* You almost can't overestimate the dining differences caused by Boston's very different driving situation. It may sound ridiculous at first, but given the traffic congestion, small streets, occasional snow emergencies, limited street parking, and exorbitantly priced garages/valet, the prospect of driving to dinner is a generally unpleasant one to me. In Phoenix, I used to think nothing of driving 15 miles to go from the Biltmore area to Los Dos Molinos, but driving more than a few miles in Boston tends to be something of a minor Event. Even if there's a free parking pot of gold at the end of the rainbow, the idea of the drive itself can feel prohibitive.

                  * There is some really good Mexican food here, but it bears little resemblance to most Phoenix-style eateries. My favorites are Angela's Cafe in East Boston for Poblana home-style and Tacos Lupita in Somerville and elsewhere for Southern Mexican and Salvadoran. Tu y Yo in Somerville is strikingly reminiscent of Barrio Cafe. There are no, good, flour, tortillas, anywhere, period. When I visit my parents in Phoenix, I freeze a few dozen from Carolina's and take them back with me.

                  * The chow here is more expensive (as are most other things), but I find the quality and variety to be significantly better overall, especially during the summer and fall harvest.

                  * I agree with other posters above: although there are definitely a bunch of notable restaurants in the 'burbs, the overwhelming majority of bold-letter destinations (at all price ranges) are concentrated well inside the 128, with the largest numbers in Boston and Cambridge, increasingly in Somerville and Brookline, and a bit farther out, in Waltham.

                  And finally,

                  * If you'd like some specific analogues to places you enjoy in Phoenix, by all means ask. There are several regular posters here who will know what you're talking about. For example, longtime Boston board stalwart Rubee is now spending much of her time in Phoenix, and can offer some great ideas. You mentioned La Grande Orange (I'm now addicted to Chelsea's Kitchen); in the Cambridge/Somerville area where I live, Dave's Fresh Pasta has a lot of similar imports as well as homemade fresh pasta (hence the clever name) and very good panini, Formaggio has excellent cheese, imports, wine, produce, and prepared foods (but nowhere to sit), and Hi Rise Bread and Crema have menus that most remind me of LGO's.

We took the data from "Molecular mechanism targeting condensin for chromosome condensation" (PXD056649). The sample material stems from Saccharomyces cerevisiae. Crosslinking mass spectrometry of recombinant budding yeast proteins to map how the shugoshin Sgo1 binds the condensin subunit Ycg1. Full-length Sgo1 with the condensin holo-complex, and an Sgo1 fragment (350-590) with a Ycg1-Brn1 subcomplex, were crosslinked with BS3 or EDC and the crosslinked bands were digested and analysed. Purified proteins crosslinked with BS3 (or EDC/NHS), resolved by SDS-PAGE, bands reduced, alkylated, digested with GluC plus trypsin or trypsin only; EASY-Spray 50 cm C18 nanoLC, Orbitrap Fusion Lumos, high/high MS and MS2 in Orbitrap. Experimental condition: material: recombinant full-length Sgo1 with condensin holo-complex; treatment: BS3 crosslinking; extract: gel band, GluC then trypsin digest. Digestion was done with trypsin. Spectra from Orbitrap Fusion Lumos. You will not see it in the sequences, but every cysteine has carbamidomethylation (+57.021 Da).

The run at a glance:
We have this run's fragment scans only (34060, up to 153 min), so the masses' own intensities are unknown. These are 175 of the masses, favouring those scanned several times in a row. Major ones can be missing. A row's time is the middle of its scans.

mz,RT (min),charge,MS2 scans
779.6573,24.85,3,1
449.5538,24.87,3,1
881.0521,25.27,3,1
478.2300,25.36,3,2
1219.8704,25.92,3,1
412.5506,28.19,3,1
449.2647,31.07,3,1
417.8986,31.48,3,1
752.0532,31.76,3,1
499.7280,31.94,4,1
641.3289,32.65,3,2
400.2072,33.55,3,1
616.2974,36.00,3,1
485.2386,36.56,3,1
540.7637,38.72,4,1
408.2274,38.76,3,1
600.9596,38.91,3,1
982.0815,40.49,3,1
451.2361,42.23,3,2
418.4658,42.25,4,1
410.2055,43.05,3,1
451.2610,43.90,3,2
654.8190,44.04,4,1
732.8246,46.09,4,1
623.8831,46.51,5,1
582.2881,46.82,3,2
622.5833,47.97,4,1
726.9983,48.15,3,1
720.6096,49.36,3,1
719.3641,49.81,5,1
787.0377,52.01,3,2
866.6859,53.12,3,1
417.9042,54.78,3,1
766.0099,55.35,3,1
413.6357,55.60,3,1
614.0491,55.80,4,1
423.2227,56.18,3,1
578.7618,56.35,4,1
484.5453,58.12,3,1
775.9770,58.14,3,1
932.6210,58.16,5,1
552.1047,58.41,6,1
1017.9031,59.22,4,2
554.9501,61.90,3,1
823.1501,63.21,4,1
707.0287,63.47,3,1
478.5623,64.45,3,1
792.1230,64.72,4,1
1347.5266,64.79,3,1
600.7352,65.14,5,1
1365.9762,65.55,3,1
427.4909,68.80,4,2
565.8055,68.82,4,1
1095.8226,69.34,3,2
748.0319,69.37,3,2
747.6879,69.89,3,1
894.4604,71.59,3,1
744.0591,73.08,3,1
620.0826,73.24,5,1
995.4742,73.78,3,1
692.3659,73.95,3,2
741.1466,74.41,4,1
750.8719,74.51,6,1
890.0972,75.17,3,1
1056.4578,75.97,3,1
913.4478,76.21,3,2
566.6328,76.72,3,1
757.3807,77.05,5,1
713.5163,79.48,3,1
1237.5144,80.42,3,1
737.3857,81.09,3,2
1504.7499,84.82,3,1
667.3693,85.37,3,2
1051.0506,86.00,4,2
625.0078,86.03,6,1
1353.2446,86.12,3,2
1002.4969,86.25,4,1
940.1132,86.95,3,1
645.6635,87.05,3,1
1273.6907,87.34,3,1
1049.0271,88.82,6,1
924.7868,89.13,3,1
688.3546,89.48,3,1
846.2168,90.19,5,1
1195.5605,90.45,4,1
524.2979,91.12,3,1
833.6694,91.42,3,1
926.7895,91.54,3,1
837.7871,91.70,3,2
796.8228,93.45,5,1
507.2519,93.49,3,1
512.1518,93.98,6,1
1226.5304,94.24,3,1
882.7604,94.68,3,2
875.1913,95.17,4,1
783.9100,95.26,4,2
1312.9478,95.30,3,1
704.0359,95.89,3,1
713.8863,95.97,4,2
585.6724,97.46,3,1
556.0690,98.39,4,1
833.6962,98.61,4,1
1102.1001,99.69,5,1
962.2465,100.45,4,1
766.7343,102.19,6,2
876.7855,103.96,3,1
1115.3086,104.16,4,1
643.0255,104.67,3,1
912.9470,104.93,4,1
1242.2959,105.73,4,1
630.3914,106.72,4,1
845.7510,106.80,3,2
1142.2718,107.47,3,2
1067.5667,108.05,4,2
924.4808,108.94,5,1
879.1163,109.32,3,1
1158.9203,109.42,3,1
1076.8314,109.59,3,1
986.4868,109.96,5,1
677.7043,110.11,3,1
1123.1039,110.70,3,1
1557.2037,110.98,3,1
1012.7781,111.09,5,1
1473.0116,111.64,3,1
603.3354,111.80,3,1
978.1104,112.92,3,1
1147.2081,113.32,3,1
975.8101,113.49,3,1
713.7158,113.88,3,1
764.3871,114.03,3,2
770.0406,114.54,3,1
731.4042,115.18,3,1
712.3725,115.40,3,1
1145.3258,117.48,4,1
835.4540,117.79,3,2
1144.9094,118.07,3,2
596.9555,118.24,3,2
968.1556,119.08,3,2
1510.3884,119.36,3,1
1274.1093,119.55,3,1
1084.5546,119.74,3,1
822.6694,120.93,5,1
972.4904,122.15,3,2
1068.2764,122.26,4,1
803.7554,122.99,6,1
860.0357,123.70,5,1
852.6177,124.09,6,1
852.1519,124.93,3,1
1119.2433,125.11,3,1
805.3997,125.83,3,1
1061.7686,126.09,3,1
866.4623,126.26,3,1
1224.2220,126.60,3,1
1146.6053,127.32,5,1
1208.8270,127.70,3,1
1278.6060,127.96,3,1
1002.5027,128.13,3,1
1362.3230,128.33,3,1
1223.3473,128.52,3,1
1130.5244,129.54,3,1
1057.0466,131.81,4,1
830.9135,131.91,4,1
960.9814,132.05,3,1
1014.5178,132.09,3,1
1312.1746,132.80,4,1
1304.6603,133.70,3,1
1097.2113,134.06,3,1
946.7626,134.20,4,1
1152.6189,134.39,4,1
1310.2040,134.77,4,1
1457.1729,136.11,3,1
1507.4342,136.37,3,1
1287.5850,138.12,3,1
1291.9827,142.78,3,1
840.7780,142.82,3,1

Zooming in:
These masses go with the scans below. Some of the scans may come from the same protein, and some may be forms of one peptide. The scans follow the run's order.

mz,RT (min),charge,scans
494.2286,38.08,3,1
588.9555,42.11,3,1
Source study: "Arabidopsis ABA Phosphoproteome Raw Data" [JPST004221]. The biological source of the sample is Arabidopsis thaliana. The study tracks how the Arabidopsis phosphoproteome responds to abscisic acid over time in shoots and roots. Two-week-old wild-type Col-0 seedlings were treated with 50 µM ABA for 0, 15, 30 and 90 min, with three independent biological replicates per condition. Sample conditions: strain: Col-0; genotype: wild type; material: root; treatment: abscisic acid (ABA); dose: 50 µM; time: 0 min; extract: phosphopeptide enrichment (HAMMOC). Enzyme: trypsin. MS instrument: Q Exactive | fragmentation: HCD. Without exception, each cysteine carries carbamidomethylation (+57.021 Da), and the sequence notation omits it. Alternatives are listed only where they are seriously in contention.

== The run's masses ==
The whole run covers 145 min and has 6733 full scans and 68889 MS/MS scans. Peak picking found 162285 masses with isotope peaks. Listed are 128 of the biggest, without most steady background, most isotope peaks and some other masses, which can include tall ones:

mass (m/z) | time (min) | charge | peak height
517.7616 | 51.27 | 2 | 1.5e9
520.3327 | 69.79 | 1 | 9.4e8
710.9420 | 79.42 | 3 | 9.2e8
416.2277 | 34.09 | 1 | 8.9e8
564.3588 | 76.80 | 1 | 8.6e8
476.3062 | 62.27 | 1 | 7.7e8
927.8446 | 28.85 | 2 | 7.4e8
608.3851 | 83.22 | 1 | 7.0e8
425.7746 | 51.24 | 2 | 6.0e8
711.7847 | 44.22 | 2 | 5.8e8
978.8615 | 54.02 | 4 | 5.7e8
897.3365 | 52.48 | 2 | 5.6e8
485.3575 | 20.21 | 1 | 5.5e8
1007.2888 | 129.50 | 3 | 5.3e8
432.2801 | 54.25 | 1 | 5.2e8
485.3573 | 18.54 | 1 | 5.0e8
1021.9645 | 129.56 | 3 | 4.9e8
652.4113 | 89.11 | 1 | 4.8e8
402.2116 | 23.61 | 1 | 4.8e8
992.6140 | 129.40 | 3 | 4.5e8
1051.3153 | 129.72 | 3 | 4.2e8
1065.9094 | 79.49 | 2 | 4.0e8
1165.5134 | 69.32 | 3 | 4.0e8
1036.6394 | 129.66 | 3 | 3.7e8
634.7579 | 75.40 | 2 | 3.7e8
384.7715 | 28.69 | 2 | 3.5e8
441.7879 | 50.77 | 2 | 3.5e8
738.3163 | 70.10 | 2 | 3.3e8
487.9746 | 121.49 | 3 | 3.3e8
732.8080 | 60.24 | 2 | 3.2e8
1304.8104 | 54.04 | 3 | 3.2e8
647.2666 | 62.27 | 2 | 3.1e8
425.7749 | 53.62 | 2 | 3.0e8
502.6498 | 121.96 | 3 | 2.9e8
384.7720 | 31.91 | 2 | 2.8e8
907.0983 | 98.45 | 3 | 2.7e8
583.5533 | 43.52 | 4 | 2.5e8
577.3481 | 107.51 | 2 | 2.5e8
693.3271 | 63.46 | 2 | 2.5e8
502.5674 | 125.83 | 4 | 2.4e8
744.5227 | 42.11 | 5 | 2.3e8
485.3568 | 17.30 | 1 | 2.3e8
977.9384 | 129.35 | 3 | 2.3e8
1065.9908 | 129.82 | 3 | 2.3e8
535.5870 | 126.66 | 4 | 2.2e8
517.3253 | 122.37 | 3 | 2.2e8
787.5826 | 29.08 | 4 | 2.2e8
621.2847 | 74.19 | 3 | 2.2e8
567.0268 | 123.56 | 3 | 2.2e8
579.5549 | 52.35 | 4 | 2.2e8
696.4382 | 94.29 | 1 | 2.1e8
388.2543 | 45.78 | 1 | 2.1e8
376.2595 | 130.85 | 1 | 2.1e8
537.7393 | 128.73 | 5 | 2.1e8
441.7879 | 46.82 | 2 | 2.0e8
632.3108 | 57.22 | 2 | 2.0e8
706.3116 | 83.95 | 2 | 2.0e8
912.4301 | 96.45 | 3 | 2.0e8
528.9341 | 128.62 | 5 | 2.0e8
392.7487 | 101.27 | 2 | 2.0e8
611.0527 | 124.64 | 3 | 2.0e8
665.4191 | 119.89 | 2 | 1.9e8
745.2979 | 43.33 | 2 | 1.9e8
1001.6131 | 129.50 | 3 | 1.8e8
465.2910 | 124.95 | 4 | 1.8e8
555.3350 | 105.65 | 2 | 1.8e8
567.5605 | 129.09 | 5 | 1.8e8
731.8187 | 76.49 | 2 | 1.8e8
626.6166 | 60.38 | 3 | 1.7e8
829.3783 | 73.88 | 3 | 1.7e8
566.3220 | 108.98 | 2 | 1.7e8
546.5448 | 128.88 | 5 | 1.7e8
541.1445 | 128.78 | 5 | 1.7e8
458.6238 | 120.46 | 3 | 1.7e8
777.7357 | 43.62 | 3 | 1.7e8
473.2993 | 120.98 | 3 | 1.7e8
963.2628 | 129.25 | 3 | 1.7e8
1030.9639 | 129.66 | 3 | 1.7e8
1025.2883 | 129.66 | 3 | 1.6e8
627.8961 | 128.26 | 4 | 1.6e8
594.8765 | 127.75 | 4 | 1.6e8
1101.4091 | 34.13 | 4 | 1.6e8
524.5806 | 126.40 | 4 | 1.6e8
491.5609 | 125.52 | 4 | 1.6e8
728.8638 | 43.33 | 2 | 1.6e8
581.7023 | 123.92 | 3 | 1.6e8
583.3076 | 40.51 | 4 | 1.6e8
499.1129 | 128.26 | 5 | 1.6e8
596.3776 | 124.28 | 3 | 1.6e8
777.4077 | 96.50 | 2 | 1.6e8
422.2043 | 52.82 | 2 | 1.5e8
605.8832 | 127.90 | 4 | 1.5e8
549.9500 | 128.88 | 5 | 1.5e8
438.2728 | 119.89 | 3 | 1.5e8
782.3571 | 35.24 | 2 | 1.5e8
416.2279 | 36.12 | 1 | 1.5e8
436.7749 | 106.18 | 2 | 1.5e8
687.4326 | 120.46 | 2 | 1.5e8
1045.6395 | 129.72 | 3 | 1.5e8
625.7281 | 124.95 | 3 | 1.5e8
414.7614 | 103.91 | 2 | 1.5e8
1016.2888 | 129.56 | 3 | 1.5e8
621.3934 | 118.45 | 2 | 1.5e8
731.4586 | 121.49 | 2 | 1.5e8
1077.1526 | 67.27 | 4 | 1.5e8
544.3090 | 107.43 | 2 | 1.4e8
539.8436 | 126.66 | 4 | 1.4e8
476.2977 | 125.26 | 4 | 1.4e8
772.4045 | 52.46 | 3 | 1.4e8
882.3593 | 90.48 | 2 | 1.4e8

3 Replies
                  1. re: finlero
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                    pemma RE: finlero Aug 25, 2008 06:20 AM

                    Newton does have a lot of dining options, everything from pubs to high-end (Lumiere, Ariadne). It is expensive, but not ultra expensive like Weston (where there is really nothing.) Another bonus for Newton is that is is served by the Green line which gives you access to tons of dining options in downtown Boston and Brookline.

                    Your housing budget and whether you want a condo or house is going to dictate your choice. Also, although this is not the place to discuss it, if schools are a consideration that will influence your choice, too.

                    1. re: finlero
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                      drbangha RE: finlero Aug 25, 2008 07:57 AM

                      The above comments regarding driving are right on and in evaluating where to live you need to consider both what is near you and how you are going to get to the "chow centers" of Boston. One of the good things about Malden/Melrose is that there are some quite good, and seemingly improving, dining options right in the immediate vicinity, but you also are on the Orange line, which has abundant parking and on the weekend can put you into the North End in 12-15 min, Chinatown in 15, and BackBay/South End in 20-23. We spent a lot time thinking about this before landing in Melrose. Although people do it, driving in to those areas and fighting with traffic and parking and valet is a real drag, totally independent of how much it costs.

                      1. re: drbangha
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                        Lucymax RE: drbangha Aug 25, 2008 12:30 PM

                        I realized I gave the wrong name in my earlier post, for the new "Persian" restaurant in Watertown. Its name is Shiraz, not Jasmine.

                    2. opinionatedchef RE: srzarr Aug 25, 2008 01:12 PM

                      i can't stress enough the fact that the further out you go in the burbs, the fewer the options for good food. pretty much all the communities outside the rt 128/95 belt- are severely lacking in exc. food.

                      the towns that have been most mentioned to you are mostly in the lower economic spectrum. they specialize in lots of good cheaper ethnic restaurants.

                      the more affluent communities of cambridge,brookline and newton have many exc. ethnic places but also a number of more elegant spots. best of luck.